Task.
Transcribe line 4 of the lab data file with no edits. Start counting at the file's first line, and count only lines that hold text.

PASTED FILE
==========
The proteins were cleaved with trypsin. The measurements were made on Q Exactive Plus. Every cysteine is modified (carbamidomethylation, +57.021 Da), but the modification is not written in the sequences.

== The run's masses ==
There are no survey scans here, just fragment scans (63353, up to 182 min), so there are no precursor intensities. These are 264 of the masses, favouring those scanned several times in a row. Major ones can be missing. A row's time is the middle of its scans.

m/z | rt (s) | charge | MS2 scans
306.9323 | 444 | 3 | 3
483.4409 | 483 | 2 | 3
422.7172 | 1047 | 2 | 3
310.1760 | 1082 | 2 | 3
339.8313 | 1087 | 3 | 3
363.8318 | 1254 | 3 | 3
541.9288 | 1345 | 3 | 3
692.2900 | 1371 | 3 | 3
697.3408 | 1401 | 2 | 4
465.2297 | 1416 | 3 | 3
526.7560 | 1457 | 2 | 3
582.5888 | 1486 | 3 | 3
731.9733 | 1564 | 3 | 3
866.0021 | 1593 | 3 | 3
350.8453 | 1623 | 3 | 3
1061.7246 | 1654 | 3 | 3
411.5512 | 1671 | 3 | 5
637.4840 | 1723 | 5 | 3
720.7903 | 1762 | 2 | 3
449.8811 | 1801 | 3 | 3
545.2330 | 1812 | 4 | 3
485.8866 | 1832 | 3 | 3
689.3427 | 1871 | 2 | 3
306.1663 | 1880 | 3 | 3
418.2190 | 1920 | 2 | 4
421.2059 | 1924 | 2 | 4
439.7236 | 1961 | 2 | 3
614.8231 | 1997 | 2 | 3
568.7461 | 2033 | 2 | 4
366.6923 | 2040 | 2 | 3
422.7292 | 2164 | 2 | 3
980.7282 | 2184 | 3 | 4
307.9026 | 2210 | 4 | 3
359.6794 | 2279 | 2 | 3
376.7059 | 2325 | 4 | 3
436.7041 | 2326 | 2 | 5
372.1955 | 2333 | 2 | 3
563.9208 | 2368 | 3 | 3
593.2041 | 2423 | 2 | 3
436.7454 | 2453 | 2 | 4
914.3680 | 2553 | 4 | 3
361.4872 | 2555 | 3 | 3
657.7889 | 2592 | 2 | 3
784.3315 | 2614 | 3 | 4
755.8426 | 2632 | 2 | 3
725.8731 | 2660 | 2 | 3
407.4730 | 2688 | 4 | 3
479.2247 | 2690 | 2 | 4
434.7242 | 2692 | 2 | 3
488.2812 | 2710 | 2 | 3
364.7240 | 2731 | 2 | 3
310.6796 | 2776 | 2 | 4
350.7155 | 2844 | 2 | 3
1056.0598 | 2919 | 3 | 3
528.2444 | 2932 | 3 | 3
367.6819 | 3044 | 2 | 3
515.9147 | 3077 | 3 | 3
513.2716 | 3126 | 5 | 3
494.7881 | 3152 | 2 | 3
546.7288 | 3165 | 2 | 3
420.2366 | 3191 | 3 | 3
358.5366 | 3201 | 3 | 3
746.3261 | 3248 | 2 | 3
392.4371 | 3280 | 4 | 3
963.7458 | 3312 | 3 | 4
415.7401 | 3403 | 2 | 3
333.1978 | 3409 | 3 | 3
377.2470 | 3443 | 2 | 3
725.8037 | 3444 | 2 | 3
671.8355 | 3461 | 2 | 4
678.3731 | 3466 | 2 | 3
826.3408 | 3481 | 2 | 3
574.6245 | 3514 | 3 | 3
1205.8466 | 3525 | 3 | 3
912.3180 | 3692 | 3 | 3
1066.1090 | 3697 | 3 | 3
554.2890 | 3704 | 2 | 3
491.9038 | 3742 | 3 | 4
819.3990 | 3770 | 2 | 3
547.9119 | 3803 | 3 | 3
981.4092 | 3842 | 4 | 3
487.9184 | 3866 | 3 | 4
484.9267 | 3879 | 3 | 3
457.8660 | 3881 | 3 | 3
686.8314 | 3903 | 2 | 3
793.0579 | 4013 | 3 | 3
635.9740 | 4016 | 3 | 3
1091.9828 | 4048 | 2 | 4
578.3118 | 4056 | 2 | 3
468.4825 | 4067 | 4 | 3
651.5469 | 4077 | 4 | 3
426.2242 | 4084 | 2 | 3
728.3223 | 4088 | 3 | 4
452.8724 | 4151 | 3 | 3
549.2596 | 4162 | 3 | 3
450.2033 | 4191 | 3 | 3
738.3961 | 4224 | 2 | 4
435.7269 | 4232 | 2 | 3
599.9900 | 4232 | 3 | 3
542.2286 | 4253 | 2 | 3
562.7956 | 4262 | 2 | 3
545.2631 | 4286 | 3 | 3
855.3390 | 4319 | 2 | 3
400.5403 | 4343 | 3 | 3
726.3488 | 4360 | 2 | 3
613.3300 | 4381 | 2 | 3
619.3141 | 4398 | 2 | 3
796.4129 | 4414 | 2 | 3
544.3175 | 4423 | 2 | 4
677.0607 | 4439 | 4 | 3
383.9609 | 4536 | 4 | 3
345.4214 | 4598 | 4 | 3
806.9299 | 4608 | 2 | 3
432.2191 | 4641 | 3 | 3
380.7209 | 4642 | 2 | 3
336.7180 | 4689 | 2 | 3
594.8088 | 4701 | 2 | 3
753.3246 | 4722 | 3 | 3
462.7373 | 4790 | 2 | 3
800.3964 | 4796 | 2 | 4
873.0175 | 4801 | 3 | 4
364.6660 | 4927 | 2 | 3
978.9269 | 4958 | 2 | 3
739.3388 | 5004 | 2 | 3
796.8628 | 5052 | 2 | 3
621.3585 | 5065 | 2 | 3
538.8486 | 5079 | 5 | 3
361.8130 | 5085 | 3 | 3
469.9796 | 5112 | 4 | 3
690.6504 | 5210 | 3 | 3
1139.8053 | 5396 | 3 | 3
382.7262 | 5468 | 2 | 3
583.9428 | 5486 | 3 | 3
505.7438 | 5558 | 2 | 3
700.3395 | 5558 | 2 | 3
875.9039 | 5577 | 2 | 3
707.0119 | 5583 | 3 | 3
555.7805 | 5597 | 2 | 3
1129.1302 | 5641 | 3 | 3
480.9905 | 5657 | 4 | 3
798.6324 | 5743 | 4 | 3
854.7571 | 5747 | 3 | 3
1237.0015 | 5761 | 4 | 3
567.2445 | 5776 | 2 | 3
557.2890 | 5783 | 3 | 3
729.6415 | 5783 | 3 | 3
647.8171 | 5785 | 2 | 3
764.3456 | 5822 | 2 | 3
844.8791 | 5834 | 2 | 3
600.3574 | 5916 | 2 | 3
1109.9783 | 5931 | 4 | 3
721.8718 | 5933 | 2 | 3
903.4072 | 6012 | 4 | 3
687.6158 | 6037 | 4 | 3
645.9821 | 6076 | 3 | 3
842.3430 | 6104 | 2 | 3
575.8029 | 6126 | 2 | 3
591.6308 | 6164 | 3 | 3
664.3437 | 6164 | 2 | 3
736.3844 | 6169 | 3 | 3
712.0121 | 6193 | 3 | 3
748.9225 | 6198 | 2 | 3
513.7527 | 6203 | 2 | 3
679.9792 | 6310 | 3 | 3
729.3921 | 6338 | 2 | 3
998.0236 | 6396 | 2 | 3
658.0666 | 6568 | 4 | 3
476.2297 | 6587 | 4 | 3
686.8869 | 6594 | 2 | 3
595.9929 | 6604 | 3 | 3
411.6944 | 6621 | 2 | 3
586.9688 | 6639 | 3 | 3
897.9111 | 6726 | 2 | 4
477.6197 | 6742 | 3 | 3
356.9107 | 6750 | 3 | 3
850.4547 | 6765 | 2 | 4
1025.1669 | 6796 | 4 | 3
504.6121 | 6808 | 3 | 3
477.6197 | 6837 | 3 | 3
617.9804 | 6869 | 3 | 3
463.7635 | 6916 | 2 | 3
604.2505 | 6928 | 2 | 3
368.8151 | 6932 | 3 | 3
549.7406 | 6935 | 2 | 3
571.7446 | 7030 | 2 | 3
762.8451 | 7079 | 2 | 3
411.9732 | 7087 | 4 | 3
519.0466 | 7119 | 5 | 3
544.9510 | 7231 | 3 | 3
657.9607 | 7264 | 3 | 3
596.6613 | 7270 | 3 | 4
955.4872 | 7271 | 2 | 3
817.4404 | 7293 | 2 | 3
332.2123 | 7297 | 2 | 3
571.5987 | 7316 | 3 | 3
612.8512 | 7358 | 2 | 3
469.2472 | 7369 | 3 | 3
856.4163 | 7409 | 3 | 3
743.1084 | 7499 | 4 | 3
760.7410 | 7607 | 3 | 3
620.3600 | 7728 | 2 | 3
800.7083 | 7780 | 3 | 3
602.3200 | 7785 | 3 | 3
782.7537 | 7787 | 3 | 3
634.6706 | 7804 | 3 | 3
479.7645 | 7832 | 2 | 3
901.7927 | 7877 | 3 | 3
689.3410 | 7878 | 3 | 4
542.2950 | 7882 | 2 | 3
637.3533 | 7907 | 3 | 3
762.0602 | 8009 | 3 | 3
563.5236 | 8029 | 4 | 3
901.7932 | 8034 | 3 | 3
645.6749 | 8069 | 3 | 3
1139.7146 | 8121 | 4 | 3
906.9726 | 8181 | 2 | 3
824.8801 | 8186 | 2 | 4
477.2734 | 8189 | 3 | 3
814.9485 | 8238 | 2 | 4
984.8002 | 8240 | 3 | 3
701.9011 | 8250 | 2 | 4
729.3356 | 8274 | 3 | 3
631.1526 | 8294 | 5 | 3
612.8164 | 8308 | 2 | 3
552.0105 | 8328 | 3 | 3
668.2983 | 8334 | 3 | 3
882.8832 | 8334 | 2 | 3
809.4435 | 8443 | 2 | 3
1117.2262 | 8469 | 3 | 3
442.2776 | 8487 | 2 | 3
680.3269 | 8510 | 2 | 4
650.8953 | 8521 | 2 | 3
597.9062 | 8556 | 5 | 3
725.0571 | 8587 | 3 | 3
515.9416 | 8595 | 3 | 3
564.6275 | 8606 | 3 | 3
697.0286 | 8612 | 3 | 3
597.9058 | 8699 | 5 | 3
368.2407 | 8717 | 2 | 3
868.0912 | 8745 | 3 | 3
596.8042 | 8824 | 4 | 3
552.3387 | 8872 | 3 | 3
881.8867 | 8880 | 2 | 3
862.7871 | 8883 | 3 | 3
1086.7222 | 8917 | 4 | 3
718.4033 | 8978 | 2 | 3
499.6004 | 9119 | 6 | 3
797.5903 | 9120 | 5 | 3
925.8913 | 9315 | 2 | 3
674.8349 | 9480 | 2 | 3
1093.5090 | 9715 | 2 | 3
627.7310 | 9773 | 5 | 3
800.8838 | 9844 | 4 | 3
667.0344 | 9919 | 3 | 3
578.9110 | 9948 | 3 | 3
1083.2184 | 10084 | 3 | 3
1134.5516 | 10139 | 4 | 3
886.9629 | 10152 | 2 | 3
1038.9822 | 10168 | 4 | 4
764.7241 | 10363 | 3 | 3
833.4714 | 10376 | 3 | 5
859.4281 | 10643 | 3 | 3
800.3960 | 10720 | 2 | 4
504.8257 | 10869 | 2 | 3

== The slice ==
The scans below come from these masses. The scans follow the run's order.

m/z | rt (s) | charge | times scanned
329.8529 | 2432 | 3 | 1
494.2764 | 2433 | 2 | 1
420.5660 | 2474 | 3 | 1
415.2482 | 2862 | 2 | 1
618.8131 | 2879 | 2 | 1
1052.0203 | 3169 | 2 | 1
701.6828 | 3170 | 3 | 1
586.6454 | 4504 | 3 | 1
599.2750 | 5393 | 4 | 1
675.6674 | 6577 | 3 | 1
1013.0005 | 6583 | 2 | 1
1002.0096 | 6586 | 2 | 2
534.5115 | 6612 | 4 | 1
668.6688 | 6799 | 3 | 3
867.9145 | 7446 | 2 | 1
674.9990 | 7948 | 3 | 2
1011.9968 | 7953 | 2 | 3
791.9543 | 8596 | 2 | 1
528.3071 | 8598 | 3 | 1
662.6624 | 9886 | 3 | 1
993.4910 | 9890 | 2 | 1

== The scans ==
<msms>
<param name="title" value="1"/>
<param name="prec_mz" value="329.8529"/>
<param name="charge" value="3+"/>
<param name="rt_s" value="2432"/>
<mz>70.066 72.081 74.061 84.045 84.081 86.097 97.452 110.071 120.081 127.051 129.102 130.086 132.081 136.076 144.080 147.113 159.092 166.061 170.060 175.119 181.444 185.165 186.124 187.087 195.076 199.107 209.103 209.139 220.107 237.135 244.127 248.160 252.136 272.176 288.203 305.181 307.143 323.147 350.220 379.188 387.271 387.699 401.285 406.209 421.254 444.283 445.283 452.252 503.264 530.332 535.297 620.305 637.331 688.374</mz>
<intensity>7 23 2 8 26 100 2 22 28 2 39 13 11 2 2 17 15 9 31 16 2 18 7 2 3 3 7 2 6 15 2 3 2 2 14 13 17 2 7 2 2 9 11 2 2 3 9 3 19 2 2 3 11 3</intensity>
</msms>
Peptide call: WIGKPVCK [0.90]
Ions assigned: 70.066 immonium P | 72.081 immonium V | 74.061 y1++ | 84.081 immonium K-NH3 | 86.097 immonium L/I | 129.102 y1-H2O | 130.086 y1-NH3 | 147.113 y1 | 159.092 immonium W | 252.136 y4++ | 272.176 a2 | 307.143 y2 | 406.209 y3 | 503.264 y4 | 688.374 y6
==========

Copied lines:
m/z | rt (s) | charge | MS2 scans